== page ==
I am really confused by the photoelectric effect and how to apply it using equations. Here is one of the problems I am having trouble on: In his explanation of the photoelectric effect, Einstein reasoned that the absorbed photon must have the minimum energy required to dislodge an electron from the metal surface. This energy is called the "work function" of that metal. What is the longest wavelength, in nanometers (nm), of radiation that could cause the photoelectric effect in tantalum, for which the work function is 6.41×10-19 J?
I have tried the equations: E=hnv and E(photon)= hv where v=frequency. Then I substituded c/wavelength for v but i keep getting the wrong answers. I am really lost.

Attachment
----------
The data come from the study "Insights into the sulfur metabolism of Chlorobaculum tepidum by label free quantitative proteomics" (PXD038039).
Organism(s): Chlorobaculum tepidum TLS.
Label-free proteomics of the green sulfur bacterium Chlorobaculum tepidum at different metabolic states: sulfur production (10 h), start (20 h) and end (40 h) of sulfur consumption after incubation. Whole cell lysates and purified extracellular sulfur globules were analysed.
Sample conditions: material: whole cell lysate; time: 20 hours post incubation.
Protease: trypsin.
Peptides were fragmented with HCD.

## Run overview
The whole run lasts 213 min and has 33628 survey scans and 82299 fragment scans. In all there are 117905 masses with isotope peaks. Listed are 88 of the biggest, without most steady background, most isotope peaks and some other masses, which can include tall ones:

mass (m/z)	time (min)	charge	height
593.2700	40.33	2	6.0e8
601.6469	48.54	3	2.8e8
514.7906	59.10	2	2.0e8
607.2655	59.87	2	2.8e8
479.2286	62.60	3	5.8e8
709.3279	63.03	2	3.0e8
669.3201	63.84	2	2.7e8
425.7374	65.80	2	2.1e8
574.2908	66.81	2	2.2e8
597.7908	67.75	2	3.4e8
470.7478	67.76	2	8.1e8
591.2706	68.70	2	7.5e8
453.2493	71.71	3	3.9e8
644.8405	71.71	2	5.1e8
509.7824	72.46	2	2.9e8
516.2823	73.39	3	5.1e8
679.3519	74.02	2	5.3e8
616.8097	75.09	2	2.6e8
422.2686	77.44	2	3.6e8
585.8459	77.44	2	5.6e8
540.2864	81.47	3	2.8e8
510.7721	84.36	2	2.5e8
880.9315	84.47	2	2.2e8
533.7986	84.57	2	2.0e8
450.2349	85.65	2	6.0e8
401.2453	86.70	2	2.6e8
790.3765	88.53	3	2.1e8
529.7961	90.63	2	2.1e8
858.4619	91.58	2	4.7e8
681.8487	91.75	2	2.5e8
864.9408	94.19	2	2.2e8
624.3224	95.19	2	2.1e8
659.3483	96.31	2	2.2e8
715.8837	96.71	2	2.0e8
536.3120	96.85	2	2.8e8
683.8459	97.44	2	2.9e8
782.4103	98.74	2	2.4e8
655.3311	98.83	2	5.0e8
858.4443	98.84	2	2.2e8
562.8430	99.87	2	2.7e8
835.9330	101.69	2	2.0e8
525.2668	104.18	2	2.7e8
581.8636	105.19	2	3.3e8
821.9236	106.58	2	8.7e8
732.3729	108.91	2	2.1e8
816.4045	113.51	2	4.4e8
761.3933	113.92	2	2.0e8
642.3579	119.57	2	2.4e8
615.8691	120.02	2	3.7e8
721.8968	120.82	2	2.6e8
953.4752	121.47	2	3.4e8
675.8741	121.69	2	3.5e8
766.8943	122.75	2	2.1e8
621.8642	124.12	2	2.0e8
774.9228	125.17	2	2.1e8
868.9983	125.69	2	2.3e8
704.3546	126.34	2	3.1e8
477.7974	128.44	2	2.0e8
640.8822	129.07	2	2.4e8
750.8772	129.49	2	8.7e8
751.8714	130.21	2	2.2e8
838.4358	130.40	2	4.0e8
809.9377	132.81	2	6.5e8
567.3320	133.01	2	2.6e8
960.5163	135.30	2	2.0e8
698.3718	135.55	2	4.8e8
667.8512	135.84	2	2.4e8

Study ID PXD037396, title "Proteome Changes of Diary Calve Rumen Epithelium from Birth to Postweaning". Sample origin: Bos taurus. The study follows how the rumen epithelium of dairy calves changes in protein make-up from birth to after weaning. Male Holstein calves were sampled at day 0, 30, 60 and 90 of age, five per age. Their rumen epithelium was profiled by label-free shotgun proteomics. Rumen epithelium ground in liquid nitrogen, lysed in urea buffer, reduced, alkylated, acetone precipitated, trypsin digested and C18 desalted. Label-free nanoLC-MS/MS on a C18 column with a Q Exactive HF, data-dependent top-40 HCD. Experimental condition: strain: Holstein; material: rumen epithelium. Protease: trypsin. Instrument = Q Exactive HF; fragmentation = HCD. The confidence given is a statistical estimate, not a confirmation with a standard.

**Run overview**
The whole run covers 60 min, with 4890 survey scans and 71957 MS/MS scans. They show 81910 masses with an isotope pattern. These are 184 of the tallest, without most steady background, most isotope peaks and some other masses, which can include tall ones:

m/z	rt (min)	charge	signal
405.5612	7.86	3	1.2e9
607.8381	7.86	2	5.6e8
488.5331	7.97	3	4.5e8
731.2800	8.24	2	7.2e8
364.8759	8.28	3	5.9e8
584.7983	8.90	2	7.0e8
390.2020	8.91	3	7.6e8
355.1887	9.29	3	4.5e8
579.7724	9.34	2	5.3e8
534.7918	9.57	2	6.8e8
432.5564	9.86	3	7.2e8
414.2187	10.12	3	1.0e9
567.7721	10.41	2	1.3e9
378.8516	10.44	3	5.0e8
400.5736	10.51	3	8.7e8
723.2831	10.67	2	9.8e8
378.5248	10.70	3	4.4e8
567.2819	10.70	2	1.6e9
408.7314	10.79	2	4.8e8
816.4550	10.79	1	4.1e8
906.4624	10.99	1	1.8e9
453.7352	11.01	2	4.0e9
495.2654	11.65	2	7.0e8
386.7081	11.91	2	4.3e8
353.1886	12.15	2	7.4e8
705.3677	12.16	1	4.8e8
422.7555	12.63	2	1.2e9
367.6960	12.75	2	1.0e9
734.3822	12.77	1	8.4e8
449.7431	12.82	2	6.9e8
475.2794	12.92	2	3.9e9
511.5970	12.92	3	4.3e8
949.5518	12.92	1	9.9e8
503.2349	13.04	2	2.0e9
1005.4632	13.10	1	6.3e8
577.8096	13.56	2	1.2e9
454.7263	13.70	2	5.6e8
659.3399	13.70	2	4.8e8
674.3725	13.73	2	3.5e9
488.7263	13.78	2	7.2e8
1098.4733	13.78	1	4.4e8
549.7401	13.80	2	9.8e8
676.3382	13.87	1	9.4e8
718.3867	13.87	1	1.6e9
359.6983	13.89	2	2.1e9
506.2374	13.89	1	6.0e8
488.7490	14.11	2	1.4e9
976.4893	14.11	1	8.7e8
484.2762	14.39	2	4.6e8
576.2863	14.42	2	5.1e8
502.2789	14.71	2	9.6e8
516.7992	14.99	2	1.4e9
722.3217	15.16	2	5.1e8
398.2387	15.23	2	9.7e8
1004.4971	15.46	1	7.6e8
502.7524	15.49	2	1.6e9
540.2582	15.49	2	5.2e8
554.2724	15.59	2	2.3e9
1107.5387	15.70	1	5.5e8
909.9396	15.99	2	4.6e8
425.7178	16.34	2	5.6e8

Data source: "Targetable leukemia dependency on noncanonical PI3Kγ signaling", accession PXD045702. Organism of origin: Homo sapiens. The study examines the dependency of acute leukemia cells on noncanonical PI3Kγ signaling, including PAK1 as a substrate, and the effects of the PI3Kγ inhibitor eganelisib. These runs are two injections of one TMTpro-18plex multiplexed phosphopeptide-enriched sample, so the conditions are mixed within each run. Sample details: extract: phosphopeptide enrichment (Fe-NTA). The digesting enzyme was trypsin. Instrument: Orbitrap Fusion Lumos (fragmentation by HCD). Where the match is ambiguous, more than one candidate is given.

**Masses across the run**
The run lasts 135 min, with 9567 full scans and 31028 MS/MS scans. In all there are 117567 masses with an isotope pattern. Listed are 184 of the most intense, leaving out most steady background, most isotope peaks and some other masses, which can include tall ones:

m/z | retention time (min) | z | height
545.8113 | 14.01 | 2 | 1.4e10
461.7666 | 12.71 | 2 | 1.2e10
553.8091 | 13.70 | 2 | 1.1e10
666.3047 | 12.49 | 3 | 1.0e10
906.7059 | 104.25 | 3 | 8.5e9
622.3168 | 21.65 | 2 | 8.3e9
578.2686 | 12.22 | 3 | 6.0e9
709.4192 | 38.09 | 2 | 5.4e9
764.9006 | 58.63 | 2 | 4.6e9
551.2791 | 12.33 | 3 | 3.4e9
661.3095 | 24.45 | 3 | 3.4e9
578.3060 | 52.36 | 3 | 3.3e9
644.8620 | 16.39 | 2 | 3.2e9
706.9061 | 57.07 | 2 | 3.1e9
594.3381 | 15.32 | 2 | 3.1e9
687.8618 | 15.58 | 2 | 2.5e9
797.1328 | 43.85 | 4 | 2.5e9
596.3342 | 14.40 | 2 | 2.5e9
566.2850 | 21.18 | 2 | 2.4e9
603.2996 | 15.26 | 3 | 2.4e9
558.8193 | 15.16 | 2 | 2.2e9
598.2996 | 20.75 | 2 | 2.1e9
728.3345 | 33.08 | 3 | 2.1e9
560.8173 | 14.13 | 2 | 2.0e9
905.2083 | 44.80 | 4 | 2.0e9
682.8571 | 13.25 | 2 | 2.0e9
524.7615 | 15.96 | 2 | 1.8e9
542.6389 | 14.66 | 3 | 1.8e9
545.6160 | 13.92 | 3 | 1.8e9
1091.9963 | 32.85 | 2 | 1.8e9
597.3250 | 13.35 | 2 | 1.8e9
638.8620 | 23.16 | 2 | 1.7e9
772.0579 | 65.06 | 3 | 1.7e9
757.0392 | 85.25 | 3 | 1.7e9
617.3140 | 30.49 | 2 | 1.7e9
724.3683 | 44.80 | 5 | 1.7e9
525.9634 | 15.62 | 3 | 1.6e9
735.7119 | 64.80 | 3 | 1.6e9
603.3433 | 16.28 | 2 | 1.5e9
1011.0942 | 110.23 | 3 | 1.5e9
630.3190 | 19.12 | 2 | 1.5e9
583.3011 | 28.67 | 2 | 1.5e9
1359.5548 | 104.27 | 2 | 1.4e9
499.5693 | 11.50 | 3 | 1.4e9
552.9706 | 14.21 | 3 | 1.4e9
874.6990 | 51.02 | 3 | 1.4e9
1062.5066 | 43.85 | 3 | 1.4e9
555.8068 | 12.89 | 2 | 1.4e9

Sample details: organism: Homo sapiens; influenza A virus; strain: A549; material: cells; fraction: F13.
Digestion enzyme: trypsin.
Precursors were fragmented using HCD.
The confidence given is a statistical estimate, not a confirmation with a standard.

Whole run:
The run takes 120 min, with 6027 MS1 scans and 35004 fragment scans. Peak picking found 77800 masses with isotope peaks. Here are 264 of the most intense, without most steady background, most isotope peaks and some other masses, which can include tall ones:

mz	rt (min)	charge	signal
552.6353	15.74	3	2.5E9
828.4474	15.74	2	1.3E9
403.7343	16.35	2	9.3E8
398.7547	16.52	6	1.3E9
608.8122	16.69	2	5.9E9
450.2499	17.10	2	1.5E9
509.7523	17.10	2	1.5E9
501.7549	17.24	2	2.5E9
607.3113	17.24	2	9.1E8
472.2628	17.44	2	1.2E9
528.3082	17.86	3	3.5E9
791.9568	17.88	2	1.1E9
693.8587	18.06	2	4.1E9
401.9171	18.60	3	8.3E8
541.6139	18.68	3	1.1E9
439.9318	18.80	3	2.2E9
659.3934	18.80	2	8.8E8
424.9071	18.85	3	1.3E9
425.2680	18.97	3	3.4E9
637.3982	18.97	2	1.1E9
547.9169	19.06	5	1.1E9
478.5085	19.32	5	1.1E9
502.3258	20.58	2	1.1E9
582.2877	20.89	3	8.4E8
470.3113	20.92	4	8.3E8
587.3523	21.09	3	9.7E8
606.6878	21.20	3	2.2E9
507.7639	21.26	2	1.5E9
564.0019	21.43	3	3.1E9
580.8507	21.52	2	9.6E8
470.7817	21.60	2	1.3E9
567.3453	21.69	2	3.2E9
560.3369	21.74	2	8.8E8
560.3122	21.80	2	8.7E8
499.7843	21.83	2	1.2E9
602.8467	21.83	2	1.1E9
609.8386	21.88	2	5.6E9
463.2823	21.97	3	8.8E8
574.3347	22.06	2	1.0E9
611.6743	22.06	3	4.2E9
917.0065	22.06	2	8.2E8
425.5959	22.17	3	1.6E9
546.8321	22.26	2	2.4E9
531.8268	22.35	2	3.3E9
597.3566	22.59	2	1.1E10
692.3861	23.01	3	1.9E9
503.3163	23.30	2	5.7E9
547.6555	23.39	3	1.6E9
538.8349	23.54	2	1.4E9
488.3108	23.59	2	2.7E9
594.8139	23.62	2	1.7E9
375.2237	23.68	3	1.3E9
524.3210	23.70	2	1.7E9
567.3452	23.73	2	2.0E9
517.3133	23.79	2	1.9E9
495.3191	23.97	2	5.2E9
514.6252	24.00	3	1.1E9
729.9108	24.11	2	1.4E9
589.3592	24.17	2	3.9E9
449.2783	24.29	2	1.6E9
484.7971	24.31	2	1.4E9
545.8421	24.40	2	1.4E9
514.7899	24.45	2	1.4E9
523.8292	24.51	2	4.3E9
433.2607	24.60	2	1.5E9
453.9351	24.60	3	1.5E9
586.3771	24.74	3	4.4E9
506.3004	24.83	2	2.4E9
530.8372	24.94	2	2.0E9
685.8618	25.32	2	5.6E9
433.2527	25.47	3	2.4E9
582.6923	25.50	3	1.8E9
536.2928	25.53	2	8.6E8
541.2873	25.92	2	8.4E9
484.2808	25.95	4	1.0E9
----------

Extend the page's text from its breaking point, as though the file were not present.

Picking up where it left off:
Now i think you are understanding the photoelectric effect the right way.You will be familier with the problems based on it in lesser time.
Whenever the Longest waveleanght is reffered it means the minimum energy wave or photon.Similarly in your numerical you have to find the minimum energy of the photon which can cause the photoelectric effect.Now plancs equation Gives the energy of electromagnetic waveleanth/photon as E=hv.
Here h is the plancks constant which you already know and v is the frequency of photon which is numerically=c/lamda,where c is=3x108
m/s and lamda is the waveleanth.
Just substitute all of the values and you will get the result.
Remember longest waveleanth refers to the minimum energy of photon and similarly smallest Frequency also refers to the minima.